Friday, March 1, 2013

Increase quality and productivity with the Jersey Test Framework

Note:  This article applies to Jersey 1.x.  If you're looking for information on how to use the Jersey Test Framework in Jersey 2 please see this more recent article.

With the Jersey test framework developers can increase the quality of their software as well as their productivity without leaving the comfort of their favorite IDE.

The framework spins up an embedded servlet container that is configured to load the restful resources specified by the developer. In addition, the SpringServlet can be used to wire in the necessary beans if Spring is being used.

And, this is really super simple. The key is to extend the JerseyTest class and override the configure() method. In the configure() method you supply the same information that you would normally provide in your web.xml.

Line 5 : specify the package that contains the Jersey resource(s) you want to test
Line 6 : provide the name and location of the Spring context file (if using Spring)
Line 7 : turn on the JSON to POJO mapping feature if you want to use that

public class MyResourceWebServiceTest extends JerseyTest {

    protected AppDescriptor configure() {
        return new WebAppDescriptor.Builder("")
            .contextParam("contextConfigLocation", "classpath:**/testContext.xml")
            .initParam("com.sun.jersey.api.json.POJOMappingFeature", "true")
    } // configure()
Once your test class is configured to spin up the embedded web container with your resources now it's time to write your tests. Again, the Jersey test framework makes it so easy even a caveman can do it.

On line 3 below we simply access a WebResource object and provide the relative URI to the resource we are interested in. This URI should match the @Path mappings in your Jersey resource definition.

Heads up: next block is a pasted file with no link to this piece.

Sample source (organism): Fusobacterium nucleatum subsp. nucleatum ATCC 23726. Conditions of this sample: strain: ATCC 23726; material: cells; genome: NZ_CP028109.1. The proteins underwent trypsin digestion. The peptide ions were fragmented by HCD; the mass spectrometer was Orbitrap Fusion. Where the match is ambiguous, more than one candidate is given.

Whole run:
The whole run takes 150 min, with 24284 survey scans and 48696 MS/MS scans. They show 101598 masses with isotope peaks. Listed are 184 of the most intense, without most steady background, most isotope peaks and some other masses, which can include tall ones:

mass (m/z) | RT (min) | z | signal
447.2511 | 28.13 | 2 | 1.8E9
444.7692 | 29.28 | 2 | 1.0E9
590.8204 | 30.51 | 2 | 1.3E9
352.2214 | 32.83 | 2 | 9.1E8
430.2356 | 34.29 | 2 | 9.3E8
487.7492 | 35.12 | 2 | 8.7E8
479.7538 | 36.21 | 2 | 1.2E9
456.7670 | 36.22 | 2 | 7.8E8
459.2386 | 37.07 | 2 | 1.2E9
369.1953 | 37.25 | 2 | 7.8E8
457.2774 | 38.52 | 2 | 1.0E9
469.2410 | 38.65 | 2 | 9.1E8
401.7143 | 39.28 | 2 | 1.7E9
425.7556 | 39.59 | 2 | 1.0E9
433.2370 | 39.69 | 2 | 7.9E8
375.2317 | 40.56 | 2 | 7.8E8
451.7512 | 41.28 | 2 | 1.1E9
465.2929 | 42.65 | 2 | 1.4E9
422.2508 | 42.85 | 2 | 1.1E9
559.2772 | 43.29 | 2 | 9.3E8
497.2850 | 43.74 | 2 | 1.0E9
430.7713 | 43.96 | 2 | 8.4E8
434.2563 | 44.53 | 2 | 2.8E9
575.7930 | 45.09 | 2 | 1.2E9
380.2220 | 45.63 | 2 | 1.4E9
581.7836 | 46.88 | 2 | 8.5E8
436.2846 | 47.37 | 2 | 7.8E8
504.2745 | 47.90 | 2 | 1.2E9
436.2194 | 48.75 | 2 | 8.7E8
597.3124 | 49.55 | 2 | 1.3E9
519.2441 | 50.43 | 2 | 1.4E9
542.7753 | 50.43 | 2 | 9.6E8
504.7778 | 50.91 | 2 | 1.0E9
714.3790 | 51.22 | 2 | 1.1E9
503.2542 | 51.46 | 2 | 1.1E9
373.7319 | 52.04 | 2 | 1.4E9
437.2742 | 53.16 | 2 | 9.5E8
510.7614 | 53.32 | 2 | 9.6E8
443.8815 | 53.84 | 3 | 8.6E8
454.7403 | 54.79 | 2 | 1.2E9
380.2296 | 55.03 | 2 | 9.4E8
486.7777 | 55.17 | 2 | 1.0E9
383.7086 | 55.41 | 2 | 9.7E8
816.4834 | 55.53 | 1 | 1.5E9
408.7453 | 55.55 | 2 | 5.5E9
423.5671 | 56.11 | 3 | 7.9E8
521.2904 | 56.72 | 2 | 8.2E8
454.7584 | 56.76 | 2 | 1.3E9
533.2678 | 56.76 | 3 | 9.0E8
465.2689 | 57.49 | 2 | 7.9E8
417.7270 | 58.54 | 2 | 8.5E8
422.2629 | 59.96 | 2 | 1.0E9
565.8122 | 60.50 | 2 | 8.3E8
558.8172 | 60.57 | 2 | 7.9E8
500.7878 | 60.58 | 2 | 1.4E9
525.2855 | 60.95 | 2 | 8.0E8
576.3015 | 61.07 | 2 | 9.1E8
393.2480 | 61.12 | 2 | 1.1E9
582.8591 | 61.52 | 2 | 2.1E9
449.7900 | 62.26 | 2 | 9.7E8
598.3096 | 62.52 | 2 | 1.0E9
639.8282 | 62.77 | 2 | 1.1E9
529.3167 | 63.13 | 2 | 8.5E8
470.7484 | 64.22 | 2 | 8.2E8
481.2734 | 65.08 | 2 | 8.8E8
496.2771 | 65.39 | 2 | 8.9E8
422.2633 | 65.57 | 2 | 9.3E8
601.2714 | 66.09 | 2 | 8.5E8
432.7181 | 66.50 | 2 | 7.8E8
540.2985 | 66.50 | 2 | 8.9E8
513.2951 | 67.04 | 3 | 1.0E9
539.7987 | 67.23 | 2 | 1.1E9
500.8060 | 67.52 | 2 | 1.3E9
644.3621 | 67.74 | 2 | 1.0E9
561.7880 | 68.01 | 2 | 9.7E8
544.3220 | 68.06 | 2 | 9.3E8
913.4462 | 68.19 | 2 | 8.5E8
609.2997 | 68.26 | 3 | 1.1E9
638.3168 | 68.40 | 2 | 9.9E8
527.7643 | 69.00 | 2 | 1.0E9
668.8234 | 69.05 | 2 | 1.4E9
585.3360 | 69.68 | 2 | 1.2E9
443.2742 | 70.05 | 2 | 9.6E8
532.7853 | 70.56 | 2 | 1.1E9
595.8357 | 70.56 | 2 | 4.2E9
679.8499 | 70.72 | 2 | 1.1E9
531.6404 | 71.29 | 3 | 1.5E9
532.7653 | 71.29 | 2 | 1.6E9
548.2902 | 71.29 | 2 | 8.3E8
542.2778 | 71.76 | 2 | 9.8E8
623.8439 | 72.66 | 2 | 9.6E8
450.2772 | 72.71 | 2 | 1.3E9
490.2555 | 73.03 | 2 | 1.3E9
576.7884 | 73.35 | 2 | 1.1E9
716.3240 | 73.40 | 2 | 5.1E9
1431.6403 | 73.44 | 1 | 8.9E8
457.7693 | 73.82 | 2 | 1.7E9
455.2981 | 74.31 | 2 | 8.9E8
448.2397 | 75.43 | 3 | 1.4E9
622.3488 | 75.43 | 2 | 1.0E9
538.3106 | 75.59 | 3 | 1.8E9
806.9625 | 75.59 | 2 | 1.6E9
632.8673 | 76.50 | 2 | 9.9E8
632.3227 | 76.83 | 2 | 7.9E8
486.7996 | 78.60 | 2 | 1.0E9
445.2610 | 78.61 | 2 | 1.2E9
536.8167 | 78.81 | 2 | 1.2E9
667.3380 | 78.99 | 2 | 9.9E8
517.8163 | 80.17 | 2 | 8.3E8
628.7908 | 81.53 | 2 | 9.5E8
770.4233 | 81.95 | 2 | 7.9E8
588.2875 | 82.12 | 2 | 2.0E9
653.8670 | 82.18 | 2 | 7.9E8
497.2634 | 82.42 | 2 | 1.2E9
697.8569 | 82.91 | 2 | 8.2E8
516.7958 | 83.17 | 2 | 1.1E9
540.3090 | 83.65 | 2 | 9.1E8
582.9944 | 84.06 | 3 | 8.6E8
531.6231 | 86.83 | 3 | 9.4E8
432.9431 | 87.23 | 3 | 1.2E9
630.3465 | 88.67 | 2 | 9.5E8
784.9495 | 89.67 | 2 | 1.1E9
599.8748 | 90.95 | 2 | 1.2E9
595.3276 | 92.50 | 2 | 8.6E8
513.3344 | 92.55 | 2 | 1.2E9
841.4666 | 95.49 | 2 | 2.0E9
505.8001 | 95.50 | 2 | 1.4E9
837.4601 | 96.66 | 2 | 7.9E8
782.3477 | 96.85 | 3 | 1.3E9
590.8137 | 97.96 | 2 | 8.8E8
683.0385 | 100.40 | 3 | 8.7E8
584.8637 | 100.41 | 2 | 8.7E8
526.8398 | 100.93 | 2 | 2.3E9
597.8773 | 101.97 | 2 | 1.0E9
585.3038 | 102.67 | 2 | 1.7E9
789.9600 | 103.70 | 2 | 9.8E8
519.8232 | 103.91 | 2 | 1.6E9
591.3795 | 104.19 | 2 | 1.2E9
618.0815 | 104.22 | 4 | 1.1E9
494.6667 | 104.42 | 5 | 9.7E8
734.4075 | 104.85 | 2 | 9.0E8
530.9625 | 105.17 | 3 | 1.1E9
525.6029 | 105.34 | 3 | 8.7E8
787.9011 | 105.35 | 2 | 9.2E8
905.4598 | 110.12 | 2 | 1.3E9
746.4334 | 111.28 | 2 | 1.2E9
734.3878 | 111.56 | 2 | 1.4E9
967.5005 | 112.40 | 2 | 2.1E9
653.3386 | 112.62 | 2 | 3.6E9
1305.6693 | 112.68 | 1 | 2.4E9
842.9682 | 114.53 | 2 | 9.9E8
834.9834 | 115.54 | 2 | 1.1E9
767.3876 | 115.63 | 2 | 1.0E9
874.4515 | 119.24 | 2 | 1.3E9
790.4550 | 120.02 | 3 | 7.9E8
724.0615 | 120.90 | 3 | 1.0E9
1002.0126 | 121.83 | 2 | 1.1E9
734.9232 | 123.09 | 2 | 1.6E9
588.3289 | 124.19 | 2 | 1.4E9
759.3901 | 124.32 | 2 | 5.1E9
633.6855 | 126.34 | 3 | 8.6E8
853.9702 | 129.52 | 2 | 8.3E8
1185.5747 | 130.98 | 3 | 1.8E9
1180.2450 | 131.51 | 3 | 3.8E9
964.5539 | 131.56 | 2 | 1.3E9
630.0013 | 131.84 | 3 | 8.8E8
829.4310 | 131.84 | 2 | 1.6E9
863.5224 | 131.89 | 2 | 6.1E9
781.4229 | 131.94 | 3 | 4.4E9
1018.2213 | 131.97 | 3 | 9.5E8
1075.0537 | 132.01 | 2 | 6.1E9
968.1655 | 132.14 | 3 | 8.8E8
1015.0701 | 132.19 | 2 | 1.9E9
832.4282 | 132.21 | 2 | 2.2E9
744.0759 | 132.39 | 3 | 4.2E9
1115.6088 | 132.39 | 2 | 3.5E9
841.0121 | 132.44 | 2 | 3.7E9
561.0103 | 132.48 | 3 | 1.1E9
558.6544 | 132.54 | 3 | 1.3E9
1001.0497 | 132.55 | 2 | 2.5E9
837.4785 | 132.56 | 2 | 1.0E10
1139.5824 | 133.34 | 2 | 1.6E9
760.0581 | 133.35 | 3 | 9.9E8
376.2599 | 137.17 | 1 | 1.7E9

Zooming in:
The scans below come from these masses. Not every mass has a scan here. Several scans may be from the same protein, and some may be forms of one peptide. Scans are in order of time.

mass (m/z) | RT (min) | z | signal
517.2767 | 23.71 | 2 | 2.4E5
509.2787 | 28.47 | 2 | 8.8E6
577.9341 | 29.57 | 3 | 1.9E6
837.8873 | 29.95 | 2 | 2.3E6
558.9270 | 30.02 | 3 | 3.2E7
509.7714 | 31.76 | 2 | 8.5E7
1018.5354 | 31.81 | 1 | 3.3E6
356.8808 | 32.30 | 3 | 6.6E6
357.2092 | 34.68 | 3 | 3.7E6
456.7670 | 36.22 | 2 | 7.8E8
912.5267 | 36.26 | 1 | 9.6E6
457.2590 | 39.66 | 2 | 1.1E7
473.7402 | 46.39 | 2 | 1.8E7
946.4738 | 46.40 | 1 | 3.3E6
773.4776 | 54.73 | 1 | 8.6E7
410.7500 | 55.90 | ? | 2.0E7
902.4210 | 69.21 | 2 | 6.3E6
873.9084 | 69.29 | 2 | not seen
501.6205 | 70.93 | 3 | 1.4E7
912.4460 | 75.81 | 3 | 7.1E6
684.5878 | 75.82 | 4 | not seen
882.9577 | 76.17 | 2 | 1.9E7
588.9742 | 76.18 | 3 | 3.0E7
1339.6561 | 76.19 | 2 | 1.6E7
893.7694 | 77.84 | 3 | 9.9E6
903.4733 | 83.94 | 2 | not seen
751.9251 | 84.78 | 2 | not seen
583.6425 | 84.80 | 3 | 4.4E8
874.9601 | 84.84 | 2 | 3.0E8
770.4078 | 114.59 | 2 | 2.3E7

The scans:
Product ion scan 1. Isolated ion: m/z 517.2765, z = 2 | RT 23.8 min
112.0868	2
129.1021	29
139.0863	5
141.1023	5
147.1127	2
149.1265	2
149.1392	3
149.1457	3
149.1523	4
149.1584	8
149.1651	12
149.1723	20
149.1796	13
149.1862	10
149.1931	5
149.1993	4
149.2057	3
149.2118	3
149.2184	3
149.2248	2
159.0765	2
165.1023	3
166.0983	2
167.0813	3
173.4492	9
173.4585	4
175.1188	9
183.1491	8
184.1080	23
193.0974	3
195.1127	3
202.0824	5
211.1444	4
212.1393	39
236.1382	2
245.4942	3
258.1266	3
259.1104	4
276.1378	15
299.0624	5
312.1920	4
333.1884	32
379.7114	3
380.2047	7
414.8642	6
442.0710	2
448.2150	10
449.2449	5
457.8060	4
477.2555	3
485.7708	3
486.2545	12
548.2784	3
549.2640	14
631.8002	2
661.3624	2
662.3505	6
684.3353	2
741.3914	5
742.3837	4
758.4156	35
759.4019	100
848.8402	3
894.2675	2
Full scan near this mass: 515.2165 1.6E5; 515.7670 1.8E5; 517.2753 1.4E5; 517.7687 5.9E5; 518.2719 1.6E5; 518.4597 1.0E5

Once the WebResource is defined simply use it to build and execute the HTTP request for the desired HTTP method, in this case GET, as shown on line 6. That's it. All that's left to do is the standard JUnit stuff to validate the response.
    public void someTest() {
        WebResource webResource = resource().path("/some/resource/17");
        ClientResponse response =  webResource

        assertEquals(200, response.getStatus());

        try {
            JSONObject obj = new JSONObject(response.getEntity(String.class));
            assertEquals("widget", obj.get("type"));
        } catch (JSONException e) {
    } // someTest()

Now, push a button or hit a key or two to kick off your JUnit test suite and watch your Jersey web services and tests fly.  If you need to make a change it only takes a minute or two to modify your code and run the tests again.

One piece of advice - create a test specific Spring context file targeting the exact REST resources you want to test and, if your resources eventually end up accessing some datasource (most would), consider injecting mock data access objects into your Spring beans so you can easily control the data that your resource would have access to, thus easily facilitating your testing (and development) and making your tests repeatable.

See this post if you want to learn how to easily create hyperlinks in your Jersey REST services.

See this post if you want to see more examples of Jersey unit testing or comparisons of different ways to marshall your data/objects.